We pick up our final reading from the series in the 34th chapter of Exodus.  There’s still a lot more to the story, and I hope you’ll read the parts we didn’t cover together, by yourself.  The text says this:

34 The Lord said to Moses, “Cut two stone tablets like the first ones. I’ll write on these tablets the words that were on the first tablets, which you broke into pieces. Get ready in the morning and come up to Mount Sinai. Stand there on top of the mountain in front of me. No one else can come up with you. Don’t allow anyone even to be seen anywhere on the mountain. Don’t even let sheep and cattle graze in front of the mountain.” So Moses cut two stone tablets like the first ones. He got up early in the morning and climbed up Mount Sinai, just as the Lord had commanded him. He carried the two stone tablets in his hands. The Lord came down in the cloud and stood there with him, and proclaimed the name, “The Lord.” The Lord passed in front of him and proclaimed:

“The Lord! The Lord! a God who is compassionate and merciful, very patient, full of great loyalty and faithfulness,         showing great loyalty to a thousand generations, forgiving every kind of sin and rebellion, yet by no means clearing the guilty, punishing for their parents’ sins their children and their grandchildren, as well as the third and the fourth generation.”

At once Moses bowed to the ground and worshipped. He said, “If you approve of me, my Lord, please go along with us.[a] Although these are stubborn people, forgive our guilt and our sin and take us as your own possession.”

10 The Lord said: I now make a covenant. In front of all your people, I’ll perform dramatic displays of power that have never been done before anywhere on earth or in any nation. All the people who are around you will see what the Lord does, because I will do an awesome thing with you.

 

This is, and always has been, our great good news: that God is here, present in our midst, more powerfully close than we could ever imagine.  And God plans to do ‘an awesome thing’ with us.

Now, most of us   –even as Christians- don’t think of the Exodus story when we think of Christmas, but we should. Because the birth of Jesus is simply the next dramatic stage in that same event.  It’s still about God being with us, it’s about God showing God’s self to us, so that we can be set free into a new and fertile land, to become a renewed and fertile people.  But this time God didn’t just call a guy named Moses…

If you’ll turn with me in your Bible or Bible app to the Gospel of Matthew, we’ll kick off the reading for our new series: Silent Night, Holy… [crap].  We’ll begin our reading in the first chapter, starting in the 18th verse.  It says this:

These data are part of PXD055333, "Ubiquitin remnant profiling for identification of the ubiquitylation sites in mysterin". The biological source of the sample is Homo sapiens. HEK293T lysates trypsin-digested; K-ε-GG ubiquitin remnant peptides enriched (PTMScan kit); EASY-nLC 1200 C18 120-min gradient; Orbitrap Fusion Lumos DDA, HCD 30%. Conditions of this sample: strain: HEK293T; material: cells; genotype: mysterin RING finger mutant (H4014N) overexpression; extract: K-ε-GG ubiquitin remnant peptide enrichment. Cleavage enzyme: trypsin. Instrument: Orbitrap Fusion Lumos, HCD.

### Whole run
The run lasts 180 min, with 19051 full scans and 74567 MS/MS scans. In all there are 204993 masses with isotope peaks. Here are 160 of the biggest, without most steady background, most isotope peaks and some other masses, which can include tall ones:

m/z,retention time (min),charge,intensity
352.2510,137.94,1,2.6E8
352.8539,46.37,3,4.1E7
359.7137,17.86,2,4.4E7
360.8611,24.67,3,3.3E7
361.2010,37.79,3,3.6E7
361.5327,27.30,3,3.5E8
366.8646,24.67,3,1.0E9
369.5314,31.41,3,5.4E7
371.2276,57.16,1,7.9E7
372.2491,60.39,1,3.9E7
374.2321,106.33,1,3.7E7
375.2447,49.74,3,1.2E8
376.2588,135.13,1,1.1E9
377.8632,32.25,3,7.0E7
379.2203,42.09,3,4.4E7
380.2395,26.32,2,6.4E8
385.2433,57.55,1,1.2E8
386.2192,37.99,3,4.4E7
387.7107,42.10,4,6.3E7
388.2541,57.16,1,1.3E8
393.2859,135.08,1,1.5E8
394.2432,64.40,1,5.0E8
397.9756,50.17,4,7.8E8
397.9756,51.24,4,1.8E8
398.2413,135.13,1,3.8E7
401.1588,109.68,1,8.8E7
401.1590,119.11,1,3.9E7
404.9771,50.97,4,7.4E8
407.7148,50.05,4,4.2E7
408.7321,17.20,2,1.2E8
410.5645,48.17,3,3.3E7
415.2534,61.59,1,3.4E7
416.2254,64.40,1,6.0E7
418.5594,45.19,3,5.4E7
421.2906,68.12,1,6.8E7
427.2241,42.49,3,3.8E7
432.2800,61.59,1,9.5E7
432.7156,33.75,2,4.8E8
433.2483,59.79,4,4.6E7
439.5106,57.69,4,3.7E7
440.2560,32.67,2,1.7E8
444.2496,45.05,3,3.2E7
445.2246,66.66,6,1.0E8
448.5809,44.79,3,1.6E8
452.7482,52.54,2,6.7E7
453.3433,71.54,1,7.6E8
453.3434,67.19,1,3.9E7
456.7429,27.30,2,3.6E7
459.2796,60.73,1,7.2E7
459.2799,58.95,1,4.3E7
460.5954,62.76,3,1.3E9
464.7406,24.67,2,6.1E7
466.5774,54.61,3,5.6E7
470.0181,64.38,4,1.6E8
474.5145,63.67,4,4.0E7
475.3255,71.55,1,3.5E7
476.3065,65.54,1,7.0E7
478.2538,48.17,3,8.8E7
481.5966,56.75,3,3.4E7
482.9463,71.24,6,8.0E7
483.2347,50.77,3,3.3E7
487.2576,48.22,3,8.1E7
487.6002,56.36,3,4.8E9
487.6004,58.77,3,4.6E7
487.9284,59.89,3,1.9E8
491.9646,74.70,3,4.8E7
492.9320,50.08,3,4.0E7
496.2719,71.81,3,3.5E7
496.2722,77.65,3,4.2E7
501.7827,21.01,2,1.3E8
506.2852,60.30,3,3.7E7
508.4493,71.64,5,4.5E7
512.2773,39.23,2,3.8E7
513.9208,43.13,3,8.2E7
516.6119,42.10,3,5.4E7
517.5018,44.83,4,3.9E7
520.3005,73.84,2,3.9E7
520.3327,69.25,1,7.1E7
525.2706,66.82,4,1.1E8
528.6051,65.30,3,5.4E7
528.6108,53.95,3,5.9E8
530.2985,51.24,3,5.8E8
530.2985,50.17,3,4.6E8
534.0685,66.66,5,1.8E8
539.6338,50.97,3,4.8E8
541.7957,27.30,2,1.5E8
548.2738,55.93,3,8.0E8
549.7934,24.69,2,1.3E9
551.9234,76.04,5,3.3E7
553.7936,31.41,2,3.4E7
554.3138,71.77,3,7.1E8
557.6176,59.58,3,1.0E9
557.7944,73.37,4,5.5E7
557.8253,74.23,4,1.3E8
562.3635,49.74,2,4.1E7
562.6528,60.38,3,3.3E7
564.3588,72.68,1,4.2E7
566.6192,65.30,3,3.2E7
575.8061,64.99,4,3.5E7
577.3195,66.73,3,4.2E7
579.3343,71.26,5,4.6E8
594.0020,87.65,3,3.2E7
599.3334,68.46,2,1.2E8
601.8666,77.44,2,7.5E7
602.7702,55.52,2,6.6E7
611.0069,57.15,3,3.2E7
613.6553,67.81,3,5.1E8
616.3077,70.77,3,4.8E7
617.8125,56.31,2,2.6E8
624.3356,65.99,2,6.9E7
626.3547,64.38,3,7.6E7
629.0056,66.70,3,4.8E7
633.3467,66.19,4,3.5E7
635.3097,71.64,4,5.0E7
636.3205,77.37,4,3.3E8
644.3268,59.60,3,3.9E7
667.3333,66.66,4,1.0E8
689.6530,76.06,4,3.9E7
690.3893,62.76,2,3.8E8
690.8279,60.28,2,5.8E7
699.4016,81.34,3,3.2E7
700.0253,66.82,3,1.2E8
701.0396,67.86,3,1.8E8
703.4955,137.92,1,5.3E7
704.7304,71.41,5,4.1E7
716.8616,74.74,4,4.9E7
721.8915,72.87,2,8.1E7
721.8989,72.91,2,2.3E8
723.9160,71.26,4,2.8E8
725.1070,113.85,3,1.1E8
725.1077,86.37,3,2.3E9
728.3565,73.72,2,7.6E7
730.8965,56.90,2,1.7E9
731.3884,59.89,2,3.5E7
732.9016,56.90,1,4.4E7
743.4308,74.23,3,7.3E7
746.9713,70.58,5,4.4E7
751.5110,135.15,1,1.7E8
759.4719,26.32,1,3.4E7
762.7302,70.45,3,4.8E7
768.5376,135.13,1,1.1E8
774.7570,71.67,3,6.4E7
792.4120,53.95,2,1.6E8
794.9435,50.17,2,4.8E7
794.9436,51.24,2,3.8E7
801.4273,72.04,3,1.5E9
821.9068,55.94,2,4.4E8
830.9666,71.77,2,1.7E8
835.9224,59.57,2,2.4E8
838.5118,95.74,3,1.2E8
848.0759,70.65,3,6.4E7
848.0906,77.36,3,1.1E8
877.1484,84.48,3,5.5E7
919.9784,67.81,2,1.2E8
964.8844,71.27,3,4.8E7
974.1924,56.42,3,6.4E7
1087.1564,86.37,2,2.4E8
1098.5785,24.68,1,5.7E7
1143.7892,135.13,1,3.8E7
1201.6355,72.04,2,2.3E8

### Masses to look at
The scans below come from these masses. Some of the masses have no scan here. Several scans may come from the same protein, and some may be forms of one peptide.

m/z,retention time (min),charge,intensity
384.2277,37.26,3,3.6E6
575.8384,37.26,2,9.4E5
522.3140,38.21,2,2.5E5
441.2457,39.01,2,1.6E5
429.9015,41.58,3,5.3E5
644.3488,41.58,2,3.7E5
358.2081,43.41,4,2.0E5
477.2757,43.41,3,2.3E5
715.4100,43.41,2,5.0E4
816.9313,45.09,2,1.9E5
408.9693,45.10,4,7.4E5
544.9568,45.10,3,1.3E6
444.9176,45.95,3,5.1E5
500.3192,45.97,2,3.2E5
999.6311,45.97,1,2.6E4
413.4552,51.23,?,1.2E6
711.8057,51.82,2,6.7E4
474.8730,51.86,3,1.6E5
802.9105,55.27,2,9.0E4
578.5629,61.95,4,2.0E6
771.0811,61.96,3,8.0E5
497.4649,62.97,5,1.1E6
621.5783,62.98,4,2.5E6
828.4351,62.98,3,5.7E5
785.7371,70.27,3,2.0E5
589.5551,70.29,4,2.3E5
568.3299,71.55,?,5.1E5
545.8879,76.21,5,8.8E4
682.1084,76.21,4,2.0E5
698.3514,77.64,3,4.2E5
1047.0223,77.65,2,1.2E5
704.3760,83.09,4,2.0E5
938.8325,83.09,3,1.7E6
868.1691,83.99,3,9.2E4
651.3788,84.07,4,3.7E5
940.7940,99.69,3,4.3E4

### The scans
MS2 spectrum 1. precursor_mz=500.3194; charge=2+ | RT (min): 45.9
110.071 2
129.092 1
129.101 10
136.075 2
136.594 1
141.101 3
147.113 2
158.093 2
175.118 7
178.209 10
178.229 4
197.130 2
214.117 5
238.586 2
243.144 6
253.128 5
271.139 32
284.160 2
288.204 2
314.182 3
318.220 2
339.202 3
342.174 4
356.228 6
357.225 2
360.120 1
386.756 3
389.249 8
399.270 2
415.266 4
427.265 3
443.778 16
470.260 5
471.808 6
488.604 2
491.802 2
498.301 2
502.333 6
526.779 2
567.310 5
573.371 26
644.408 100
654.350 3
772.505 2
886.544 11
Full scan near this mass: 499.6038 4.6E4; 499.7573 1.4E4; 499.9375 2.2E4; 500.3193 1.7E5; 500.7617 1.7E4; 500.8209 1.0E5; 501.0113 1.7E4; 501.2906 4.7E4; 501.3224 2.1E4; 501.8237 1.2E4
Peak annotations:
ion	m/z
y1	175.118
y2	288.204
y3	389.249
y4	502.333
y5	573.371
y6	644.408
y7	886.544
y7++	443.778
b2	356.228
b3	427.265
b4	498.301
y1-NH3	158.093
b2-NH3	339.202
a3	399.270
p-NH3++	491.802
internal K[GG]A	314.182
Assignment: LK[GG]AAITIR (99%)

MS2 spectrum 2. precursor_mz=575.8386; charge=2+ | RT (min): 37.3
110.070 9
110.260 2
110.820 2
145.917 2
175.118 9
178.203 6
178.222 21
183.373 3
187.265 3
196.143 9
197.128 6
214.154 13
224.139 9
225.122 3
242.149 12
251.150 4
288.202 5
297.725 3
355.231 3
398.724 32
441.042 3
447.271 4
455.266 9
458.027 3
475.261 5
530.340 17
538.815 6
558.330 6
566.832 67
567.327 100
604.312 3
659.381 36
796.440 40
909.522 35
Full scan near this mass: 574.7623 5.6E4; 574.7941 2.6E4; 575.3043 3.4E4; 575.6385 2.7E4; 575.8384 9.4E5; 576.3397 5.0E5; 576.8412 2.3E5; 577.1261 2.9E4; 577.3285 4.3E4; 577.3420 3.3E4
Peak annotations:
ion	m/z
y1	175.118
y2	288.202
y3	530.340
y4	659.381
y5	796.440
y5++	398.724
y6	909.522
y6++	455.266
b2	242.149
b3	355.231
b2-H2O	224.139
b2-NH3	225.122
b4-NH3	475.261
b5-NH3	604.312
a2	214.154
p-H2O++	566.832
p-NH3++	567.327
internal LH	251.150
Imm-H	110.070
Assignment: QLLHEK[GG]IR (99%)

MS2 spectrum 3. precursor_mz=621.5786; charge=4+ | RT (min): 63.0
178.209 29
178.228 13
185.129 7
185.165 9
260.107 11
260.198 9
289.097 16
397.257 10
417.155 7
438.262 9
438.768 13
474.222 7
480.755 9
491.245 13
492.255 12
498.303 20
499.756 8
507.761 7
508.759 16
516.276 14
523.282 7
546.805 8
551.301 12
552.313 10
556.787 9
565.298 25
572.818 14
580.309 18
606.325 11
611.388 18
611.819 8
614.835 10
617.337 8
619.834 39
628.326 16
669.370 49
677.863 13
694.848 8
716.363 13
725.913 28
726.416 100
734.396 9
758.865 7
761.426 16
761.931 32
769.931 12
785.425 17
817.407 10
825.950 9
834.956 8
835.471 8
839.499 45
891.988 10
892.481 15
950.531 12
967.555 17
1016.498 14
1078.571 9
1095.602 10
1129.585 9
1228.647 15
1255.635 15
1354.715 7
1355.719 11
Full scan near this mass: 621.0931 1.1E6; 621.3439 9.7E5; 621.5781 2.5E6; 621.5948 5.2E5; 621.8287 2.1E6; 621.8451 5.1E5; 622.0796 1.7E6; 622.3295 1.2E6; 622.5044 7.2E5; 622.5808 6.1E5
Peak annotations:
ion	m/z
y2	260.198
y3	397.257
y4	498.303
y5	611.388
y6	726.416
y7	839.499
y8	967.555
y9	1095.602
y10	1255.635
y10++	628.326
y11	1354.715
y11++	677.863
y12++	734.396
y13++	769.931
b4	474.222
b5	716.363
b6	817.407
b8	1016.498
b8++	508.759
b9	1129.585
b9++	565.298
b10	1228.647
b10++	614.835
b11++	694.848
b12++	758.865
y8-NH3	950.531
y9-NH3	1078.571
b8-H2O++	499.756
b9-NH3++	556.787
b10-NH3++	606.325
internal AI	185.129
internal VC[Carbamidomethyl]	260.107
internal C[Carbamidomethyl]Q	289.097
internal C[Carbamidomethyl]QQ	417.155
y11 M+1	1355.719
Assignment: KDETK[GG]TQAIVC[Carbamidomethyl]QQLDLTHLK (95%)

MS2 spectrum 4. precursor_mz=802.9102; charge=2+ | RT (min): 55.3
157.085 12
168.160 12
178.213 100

18 This is how the birth of Jesus Christ took place. When Mary his mother was engaged to Joseph, before they were married, she became pregnant by the Holy Spirit. 19 Joseph her husband was a righteous man. Because he didn’t want to humiliate her, he decided to call off their engagement quietly. 20 As he was thinking about this, an angel from the Lord appeared to him in a dream and said, “Joseph son of David, don’t be afraid to take Mary as your wife, because the child she carries was conceived by the Holy Spirit. 21 She will give birth to a son, and you will call him Jesus, because he will save his people from their sins.” 22 Now all of this took place so that what the Lord had spoken through the prophet would be fulfilled:

23 Look! A virgin will become pregnant and give birth to a son, And they will call him, Emmanuel.[a]

(Emmanuel means “God with us.”)

24 When Joseph woke up, he did just as an angel from God commanded and took Mary as his wife. 25 But he didn’t have sexual relations with her until she gave birth to a son. Joseph called him Jesus.

 

“You will call him Jesus, because he will save his people from…their sins.”

“And they will call him Emmanuel –‘God with us.’”

Brothers and sisters, this is what Christmas is about: God being with us.  It’s about God, through the intervention and incarnation of Jesus, saving us from our sins.  It’s about God doing something awesome with us. Empowering us and setting us free. Creating brand-new stories in each fresh moment, of good news.  And we’ll unpack this a bit more in the days ahead, because this sin-saving business and these gospel testimonies may not quite work like most of us imagine they might. So hang on. And be present too.

But in the meantime, my challenge for you all is this: look for the holy in these holidays.  Because it’s there, somewhere, buried under the sales and selfish expectations. I promise. It’s there, hidden behind the forced smiles and the farce of social decorum, even in the meat-markets of shopping malls. It’s there in an unwed couple, with the baby they didn’t create together.  It’s there in the miracle of new life in the womb, and in the miracle that they stuck it out together.  It’s there –it’s here- in people. God is here: with us and in us, moving with the tremendous energy we church-people call the “Holy Spirit” –at all times, even if we don’t notice it.  It’s holy and beautiful and special and unrepeatable and divine.  But at the same time, it’s also so very ordinary and messy and it takes so, so much work, and is so tragically human.  And this –this, brothers and sisters- is the new miracle we celebrate in Christmas: that glory and mess live together, side-by-side and intermingled.

Holy crap indeed.  Holy crap as an exclamation, because it truly is amazing if you look deeply enough.  But holy crap too, because our portrayal and celebration of that which is holy so often a stinking waste.  Because we make the gift the thing, when it’s really the people and the presence of God.

In the days ahead, may we learn to turn around.  Let’s pray.